#1
I think this is my first New anything Day ever. I have quite a few pieces of gear, I just like to play it more than I like to talk about it, but this amp is super quirky. Like Zooey Deschanel quirky. I also only paid $100 for it, so I consider it a bit of a steal. Unfortunately haven't played any of my pedals through it yet. My pedalboard is set up for an amp with an effects loop, which this one does not have. I am planning on adding to this NAD/review when I am able to play with pedals. I'm going to do this NAD in a review format, whats good, whats bad, and some quirks about the amp, but for now, pictures!














The Good:

This amp is 100 watts of solid state loud. Not sure if you can tell from the pictures, but the volume is at 1. That's my bedroom level, and even thats is a touch loud.

The cleans. TheG-100 has, imo, great clean tones. Probably not up to snuff to a Fender Twin Deluxe Reverb mind you, but I thoroughly enjoy them. I find that I enjoy my Engl cleans a bit more, they are a bit warmer. However I plan to, and will, use this for my cleans, jazz amp. I read that Pat Metheny used the G-100 as his main amp back in the 80's, so it has some merit as a jazz amp.

The EQ. Quite responsive and makes notable changes all around the knob. I usually like to keep all of my EQ's on everything ever between 10 and 2 o'clock, and within that range you can hear the differences. The G-100 seems to have a more crisp higher frequencies while the Engl sounds a bit more round. Has a "bright" knob as well which seems to be like a "presence" knob which is cool.

Built in reverb. Reverb just makes your cleans sound better, and this is no exception.

Vintage build. Seems to be built to take on whatever an 80's guitarist on speed would be able to throw at it. However, I am wary about the reverb tank. But if it's lasted this long, it has to be tough.

Simplicity. When you exclude the effects, this amp has 2 volume knobs, a 3-band EQ, and a presence knob. The front fascia itself is just black leather. If this was up on stage, you couldn't tell what amp it was from the front row. Also, no tubes = more reliable, imo.

4 foot-switchable on-board effects.* Reverb, tremolo, distortion, and a pre-set volume. However, one quirk is that they all have a different input jack on the back for the footswitch.

The Bad:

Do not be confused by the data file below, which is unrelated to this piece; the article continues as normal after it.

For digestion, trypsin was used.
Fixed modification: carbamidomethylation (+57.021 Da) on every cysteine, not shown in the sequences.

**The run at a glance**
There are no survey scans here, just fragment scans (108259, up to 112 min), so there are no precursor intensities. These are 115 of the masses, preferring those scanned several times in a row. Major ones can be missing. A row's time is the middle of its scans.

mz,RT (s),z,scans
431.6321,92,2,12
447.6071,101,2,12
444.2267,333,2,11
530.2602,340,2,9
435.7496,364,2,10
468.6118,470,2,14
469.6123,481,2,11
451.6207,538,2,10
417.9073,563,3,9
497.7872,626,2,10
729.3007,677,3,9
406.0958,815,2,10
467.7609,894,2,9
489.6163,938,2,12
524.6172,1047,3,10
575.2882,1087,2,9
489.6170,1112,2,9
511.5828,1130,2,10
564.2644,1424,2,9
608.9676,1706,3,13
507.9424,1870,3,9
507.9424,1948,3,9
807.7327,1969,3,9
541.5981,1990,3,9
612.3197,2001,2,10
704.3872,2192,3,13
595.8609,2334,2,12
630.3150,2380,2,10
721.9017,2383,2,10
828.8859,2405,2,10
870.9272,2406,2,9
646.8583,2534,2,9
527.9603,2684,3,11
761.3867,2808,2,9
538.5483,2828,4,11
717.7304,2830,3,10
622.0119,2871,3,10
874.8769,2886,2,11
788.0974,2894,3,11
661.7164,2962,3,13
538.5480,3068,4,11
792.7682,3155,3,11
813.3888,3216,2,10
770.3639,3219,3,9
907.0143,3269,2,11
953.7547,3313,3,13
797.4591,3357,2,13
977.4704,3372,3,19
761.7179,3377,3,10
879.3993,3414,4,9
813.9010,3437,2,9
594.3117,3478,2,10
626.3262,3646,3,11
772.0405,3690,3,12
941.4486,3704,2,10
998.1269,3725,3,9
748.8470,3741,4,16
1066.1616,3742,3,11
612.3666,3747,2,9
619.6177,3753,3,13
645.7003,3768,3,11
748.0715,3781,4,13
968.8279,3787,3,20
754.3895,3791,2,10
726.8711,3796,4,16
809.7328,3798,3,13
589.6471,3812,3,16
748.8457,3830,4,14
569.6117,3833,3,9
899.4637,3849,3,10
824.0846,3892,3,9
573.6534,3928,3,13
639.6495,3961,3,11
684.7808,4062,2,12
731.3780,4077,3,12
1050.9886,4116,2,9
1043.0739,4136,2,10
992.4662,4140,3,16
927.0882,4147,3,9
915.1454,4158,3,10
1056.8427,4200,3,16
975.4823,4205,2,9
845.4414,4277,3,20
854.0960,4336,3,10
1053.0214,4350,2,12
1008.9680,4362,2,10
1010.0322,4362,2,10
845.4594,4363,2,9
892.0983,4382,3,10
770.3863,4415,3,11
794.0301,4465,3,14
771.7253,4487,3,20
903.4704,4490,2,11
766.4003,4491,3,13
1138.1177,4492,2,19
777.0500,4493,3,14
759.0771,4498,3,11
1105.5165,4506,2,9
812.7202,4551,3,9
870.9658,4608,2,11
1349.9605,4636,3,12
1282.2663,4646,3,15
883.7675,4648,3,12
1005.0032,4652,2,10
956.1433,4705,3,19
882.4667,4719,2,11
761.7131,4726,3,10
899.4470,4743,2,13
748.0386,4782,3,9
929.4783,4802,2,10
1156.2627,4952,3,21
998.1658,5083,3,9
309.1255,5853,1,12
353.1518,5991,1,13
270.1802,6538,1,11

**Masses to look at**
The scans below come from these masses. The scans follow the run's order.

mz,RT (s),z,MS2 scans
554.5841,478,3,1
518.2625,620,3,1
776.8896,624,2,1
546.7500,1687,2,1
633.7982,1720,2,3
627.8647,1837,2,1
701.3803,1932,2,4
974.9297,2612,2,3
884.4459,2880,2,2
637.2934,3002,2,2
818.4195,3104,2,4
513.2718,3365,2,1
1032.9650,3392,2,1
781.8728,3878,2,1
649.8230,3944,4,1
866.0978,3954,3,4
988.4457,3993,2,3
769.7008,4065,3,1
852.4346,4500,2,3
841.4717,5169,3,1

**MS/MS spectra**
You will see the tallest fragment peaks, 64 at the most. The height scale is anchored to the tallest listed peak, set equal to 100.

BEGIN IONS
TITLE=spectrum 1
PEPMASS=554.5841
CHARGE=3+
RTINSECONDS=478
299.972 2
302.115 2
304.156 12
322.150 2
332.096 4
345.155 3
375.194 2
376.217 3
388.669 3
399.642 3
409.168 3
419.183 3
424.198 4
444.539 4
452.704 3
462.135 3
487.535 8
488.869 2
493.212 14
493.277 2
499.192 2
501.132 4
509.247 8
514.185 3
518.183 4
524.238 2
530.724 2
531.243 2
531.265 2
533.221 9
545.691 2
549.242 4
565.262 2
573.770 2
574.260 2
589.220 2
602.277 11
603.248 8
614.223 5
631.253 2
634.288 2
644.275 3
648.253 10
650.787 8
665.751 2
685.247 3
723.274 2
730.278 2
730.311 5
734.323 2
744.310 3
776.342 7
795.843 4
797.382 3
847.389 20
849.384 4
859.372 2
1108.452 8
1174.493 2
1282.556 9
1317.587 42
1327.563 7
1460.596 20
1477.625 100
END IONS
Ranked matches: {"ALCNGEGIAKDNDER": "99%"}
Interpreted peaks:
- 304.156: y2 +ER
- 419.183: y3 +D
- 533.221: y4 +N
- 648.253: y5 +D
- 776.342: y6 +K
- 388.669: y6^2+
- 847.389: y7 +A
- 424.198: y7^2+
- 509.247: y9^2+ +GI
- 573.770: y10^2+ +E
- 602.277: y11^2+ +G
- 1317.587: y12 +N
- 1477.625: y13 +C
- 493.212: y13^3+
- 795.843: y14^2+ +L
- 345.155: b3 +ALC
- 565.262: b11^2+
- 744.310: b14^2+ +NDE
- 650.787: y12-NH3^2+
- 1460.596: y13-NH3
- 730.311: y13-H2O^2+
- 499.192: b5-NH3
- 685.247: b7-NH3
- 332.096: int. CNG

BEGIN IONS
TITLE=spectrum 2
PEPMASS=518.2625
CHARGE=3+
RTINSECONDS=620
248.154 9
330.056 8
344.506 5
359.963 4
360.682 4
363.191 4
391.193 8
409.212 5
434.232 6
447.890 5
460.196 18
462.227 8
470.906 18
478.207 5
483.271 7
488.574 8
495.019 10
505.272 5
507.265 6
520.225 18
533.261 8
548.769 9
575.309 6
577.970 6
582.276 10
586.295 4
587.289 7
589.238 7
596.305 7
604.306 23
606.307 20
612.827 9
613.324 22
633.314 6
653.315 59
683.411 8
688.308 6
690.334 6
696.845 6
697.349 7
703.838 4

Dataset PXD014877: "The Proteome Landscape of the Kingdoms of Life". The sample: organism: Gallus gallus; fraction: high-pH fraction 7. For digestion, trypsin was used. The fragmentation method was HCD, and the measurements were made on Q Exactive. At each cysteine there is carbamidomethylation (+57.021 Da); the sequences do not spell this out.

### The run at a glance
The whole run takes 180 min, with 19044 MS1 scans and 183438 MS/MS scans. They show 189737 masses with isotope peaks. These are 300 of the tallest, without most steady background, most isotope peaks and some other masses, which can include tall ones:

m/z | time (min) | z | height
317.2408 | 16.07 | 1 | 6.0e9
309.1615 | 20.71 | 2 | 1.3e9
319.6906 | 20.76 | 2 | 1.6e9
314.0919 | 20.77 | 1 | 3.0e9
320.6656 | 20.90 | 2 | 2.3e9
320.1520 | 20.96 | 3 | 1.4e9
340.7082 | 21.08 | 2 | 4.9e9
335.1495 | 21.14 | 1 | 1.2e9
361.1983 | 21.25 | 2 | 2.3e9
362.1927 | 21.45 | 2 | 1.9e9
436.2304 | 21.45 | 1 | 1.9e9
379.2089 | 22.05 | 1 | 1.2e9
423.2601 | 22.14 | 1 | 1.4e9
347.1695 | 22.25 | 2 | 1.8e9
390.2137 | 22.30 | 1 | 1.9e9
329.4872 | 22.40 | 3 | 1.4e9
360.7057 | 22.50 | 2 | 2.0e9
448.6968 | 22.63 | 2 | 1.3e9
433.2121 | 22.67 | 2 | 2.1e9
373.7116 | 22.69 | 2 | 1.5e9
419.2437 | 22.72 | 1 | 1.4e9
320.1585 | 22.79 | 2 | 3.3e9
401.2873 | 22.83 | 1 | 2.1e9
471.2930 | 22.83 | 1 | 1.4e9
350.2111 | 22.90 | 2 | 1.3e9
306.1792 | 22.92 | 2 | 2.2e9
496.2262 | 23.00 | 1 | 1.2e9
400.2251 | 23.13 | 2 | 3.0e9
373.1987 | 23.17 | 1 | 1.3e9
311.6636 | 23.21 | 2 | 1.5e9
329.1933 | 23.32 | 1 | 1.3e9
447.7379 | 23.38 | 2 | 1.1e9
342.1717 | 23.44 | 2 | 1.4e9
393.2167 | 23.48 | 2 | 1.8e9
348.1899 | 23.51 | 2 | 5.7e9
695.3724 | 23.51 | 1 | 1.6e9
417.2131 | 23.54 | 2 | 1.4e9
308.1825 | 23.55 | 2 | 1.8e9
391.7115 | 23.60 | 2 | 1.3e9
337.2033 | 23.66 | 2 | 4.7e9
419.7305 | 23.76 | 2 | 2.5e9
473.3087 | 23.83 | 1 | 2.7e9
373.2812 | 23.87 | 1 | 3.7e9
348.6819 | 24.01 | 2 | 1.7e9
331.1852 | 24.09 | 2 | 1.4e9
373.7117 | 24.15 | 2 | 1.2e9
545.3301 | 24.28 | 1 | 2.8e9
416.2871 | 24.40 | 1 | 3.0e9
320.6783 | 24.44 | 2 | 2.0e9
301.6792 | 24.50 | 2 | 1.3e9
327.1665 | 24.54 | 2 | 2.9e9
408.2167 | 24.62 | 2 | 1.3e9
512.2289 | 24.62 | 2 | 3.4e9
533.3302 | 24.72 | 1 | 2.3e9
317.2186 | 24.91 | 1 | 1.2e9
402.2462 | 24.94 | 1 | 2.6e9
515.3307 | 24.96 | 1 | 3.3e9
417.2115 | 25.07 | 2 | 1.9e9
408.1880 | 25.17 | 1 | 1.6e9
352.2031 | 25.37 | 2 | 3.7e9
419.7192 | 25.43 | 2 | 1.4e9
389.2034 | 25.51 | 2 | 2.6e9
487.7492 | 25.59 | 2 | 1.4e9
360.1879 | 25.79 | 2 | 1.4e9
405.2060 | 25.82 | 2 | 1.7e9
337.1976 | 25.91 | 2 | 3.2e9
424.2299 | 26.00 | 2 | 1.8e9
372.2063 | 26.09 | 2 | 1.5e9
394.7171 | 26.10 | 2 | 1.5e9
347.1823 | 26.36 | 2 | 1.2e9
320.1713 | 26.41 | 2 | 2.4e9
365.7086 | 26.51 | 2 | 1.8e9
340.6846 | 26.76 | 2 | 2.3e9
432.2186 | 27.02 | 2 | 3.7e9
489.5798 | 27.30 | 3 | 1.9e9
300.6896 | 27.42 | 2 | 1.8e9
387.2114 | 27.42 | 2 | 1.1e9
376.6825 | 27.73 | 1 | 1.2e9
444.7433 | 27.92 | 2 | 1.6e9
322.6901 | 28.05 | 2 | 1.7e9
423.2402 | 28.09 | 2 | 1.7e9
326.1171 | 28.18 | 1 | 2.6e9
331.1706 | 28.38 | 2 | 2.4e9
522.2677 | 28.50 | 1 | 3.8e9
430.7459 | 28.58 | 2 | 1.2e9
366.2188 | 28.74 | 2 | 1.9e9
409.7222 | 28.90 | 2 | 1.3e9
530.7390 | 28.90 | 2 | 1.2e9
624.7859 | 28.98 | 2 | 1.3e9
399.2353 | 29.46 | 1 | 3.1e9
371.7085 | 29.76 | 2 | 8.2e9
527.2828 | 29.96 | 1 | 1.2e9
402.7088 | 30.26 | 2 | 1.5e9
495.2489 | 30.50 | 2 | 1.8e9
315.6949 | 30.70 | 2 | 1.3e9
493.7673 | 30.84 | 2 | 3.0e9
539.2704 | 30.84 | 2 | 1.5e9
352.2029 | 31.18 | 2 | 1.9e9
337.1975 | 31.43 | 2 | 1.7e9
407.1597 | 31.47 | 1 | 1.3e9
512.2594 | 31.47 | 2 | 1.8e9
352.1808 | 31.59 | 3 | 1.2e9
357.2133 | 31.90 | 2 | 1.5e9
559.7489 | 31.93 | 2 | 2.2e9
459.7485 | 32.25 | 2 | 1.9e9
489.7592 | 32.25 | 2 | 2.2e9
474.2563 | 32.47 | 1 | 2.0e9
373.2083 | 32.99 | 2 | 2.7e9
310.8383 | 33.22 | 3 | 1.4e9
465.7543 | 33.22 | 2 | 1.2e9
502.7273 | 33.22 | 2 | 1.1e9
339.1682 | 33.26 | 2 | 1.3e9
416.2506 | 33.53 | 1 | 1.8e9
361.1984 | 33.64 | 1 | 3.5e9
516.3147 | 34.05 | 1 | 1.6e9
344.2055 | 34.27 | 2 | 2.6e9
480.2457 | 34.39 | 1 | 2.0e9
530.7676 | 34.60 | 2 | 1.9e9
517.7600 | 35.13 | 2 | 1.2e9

*The onboard effects. The tremolo could be better, I'm fairly luke-warm about it. Its cool, and the "speed" knob is responsive, but overall its pretty "blah".

The "distortion" sounds more like a pretty bad overdrive at best. It's very very hard to get it to distort, and the overdrive-esque sound it does provide, just sounds bad. Think of an OD with the gain at 2 or 3, and the level/output volume just a notch above the unity volume. "Meh".

The pre-set volume I haven't messed around with at all. Haven't found a use for it yet. Would be good for switching between jazz comping and soloing, and possibly stutters/that pickup switching kill switch thing that Tom Morello does a lot of. Also, because I only got one footswitch when I bought it, so I can only access one effect with it at a time.

Everything else I think is just due to wear and tear. Vinyl is torn a bit, pots are a bit scratchy, and it makes some noises. Which leads me to...

The Quirky

This is a (what I'm calling) mark. 1 G-100. Most of the G-100's I see online are the mark. 2's with a parametric EQ and a Mesa/Boogie-esque tweed front fascia and a much more different overall design. It's also pretty short. It's only about 7 or 8 inches tall, and seems much shorter than modern heads (probably because they're tube amps)

It has a recording out, a 3-way switch for power (on/off/on), the guitar signal fades out when you turn the amp off, it doesn't just stop immediately, and then it makes a "farting" noise as it actually turns off. It also has what I'm pretty sure are French labels for the speaker outs.

It also a 250 watt outlet on the back. I don't know why it would. Explanations guys?